Publication: Monitor Volume: 2 Issue: 7

According to Airborne Forces commander Col. General Yevgeny Podkolzin, Russia originally considered sending as many as 10,000 troops to Bosnia, but was dissuaded by the high cost of such a mission. Podkolzin said the peacekeeping brigade would be manned almost exclusively by contract soldiers, or professional volunteers. The few draftees being sent have volunteered to go and have received the permission of their parents, he said. The Federation Council approved the dispatch of the troops last Friday by a vote of 137 to 2.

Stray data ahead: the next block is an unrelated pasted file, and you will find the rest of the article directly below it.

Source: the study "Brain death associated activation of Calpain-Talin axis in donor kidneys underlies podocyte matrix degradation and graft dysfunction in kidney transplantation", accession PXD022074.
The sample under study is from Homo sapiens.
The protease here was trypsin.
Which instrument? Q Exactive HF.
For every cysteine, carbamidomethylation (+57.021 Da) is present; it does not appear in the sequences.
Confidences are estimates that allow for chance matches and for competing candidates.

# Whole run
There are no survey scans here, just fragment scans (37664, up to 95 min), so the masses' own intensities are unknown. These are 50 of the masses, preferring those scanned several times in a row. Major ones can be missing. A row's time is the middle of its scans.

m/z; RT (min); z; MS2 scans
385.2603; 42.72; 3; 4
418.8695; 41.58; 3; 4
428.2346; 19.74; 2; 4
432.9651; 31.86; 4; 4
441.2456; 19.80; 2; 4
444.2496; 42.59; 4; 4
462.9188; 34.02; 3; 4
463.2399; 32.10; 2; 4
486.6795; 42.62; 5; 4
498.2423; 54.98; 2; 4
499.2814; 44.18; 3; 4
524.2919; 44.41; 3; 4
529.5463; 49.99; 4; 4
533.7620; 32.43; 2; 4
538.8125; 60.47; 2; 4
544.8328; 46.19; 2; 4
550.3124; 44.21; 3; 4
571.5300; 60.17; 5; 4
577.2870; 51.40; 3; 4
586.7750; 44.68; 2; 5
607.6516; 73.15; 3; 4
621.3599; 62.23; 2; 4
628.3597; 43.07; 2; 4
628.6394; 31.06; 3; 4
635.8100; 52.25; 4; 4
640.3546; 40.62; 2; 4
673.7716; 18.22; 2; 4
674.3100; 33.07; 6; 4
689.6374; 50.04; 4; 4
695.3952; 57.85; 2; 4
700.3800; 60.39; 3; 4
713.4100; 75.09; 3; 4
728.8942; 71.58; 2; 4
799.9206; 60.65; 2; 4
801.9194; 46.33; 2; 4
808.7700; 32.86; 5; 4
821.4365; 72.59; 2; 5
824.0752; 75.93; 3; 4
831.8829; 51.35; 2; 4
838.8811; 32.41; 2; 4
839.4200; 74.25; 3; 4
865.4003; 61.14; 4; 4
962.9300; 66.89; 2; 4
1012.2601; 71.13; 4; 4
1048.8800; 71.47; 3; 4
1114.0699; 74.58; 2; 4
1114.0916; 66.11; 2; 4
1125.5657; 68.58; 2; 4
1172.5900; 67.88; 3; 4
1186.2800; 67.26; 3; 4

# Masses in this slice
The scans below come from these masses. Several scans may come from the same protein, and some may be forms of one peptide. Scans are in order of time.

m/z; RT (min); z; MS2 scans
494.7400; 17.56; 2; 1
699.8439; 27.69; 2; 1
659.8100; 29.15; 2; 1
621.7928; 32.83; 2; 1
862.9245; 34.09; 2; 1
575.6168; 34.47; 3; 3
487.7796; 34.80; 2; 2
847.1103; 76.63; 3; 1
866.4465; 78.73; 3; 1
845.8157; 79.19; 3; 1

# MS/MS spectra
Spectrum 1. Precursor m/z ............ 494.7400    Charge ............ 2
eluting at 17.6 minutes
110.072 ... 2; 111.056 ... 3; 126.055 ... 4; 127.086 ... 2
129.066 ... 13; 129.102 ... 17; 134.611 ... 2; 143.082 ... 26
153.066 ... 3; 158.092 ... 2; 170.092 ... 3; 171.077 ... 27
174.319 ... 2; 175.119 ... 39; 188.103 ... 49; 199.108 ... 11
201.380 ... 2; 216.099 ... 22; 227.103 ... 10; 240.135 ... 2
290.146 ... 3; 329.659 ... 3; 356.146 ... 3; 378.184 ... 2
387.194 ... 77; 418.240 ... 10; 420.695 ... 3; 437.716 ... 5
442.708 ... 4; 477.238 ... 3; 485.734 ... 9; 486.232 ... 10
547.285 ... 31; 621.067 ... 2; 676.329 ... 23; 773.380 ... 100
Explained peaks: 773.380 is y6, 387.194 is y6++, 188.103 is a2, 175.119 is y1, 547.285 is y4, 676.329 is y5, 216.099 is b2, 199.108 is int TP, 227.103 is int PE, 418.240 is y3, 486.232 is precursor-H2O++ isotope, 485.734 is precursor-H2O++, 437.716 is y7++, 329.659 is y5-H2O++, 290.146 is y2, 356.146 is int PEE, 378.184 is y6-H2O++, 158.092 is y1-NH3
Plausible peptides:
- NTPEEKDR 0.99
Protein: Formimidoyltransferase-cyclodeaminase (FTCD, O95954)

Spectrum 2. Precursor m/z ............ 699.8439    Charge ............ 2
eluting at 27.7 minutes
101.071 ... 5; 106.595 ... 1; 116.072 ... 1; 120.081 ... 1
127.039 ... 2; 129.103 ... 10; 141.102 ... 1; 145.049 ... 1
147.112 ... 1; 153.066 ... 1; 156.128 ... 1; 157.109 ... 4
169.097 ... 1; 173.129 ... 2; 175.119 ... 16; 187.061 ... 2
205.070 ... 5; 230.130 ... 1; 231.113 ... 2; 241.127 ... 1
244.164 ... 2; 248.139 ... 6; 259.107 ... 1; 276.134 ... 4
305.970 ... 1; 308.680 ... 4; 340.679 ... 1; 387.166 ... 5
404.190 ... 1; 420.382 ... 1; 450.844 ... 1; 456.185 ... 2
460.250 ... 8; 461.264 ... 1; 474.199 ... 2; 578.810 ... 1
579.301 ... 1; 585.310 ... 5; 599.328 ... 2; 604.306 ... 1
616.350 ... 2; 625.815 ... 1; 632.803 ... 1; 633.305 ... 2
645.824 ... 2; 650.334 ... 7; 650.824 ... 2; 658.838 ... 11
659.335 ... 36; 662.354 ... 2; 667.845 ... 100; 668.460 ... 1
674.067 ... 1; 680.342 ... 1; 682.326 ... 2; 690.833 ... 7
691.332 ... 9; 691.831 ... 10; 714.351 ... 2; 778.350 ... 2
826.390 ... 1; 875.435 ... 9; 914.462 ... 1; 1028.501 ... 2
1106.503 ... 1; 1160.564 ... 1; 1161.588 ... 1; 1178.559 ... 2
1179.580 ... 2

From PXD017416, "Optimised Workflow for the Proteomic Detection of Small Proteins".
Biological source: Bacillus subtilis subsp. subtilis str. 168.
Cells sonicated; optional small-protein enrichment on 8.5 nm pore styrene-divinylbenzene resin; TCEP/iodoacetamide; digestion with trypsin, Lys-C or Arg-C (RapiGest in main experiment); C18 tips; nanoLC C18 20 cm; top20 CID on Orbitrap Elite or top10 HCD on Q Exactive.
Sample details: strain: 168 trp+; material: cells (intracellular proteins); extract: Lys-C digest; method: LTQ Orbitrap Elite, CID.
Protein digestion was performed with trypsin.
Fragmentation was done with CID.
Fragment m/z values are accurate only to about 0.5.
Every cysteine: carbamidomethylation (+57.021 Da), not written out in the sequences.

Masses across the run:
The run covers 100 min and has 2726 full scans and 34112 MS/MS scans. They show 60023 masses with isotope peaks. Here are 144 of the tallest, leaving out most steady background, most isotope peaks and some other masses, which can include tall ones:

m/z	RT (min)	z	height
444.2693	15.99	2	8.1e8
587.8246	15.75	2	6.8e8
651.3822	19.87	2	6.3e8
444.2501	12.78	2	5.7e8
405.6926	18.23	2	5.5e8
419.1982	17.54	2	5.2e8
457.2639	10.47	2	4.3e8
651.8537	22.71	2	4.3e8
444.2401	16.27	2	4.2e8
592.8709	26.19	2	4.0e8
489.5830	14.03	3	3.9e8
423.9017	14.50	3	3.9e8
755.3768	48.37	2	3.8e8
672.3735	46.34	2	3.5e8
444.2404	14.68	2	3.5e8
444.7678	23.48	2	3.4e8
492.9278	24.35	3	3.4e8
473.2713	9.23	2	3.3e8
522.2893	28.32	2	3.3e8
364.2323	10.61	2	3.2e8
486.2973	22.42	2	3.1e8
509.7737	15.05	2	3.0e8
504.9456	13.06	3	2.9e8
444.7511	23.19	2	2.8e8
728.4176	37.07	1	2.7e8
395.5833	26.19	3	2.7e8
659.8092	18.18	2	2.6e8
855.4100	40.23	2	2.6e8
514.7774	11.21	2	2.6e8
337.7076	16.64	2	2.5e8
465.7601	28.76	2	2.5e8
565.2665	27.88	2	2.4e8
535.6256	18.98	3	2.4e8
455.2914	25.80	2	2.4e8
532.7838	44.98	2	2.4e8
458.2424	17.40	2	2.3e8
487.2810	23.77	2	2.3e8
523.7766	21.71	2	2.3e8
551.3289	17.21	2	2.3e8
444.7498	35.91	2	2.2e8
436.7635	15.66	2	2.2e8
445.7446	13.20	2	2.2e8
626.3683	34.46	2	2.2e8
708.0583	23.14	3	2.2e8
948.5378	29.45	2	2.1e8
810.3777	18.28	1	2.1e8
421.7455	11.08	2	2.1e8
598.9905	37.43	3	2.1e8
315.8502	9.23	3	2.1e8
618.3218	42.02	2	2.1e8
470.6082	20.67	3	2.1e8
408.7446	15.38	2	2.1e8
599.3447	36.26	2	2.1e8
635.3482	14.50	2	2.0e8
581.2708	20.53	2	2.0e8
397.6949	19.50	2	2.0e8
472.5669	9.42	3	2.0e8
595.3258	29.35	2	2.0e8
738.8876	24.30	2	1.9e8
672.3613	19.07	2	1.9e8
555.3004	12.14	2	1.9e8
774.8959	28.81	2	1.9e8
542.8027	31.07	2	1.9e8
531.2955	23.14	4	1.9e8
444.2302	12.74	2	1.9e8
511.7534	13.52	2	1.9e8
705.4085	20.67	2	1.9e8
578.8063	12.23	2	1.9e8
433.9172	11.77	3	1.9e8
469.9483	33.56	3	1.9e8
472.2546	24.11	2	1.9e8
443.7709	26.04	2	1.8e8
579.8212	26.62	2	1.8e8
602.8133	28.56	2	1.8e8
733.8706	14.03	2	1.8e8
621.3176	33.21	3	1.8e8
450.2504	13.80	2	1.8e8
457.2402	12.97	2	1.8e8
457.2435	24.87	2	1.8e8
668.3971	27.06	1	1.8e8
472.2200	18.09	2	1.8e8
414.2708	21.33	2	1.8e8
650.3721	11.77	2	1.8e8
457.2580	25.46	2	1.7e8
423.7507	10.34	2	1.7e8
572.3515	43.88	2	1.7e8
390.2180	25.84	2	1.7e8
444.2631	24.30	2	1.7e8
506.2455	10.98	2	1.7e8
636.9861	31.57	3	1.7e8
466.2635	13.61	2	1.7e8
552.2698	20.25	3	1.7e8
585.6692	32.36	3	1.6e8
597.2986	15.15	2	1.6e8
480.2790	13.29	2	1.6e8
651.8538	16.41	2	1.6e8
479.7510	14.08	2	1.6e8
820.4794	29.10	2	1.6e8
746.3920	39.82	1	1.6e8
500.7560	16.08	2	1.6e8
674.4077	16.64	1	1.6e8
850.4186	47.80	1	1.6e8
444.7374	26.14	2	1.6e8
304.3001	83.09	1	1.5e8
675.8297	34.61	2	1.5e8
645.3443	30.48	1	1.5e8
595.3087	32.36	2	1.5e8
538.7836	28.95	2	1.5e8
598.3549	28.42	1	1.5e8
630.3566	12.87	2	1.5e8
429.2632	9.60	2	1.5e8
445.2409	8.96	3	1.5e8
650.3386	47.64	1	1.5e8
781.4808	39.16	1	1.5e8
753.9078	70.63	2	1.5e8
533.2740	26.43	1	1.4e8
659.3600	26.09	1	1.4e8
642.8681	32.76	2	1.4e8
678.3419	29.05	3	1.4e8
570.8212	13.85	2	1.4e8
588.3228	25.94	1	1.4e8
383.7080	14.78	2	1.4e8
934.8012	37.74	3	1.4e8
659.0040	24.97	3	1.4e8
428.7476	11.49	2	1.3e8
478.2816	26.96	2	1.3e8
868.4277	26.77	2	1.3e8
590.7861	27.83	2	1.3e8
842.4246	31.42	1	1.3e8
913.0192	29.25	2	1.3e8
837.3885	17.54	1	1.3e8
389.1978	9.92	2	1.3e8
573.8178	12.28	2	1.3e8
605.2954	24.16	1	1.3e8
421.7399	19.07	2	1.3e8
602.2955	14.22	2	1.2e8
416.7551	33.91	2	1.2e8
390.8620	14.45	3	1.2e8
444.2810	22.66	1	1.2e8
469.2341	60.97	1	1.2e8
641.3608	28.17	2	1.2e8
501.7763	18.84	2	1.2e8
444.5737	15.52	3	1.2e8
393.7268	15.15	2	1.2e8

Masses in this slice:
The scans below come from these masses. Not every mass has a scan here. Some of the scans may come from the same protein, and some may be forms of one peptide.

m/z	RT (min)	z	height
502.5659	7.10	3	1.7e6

Deployment of the Russian peacekeeping brigade in Bosnia will take "up to 14 days," a spokesman for the Russian Airborne Forces said yesterday. Moscow plans to send an advance group of some 400 troops to the Balkans January 12 to begin preparations for deployment and to assist the multinational peacekeeping operation in Bosnia. The Russian force is comprised of two airborne battalions and will be deployed in the strategically important Posavina corridor, primarily on territory held by Serbs. Russian troops will also help U.S. soldiers police the town of Brcko. Testifying before the Federation Council January 5, Col. General Leonty Shevtsov estimated that the dispatch of some 1,600 Russian troops to Bosnia would cost Moscow approximately 220 billion rubles. Shevtsov will command the Russian brigade. (12)

Lithuanian Prime Minister Survives Challenge.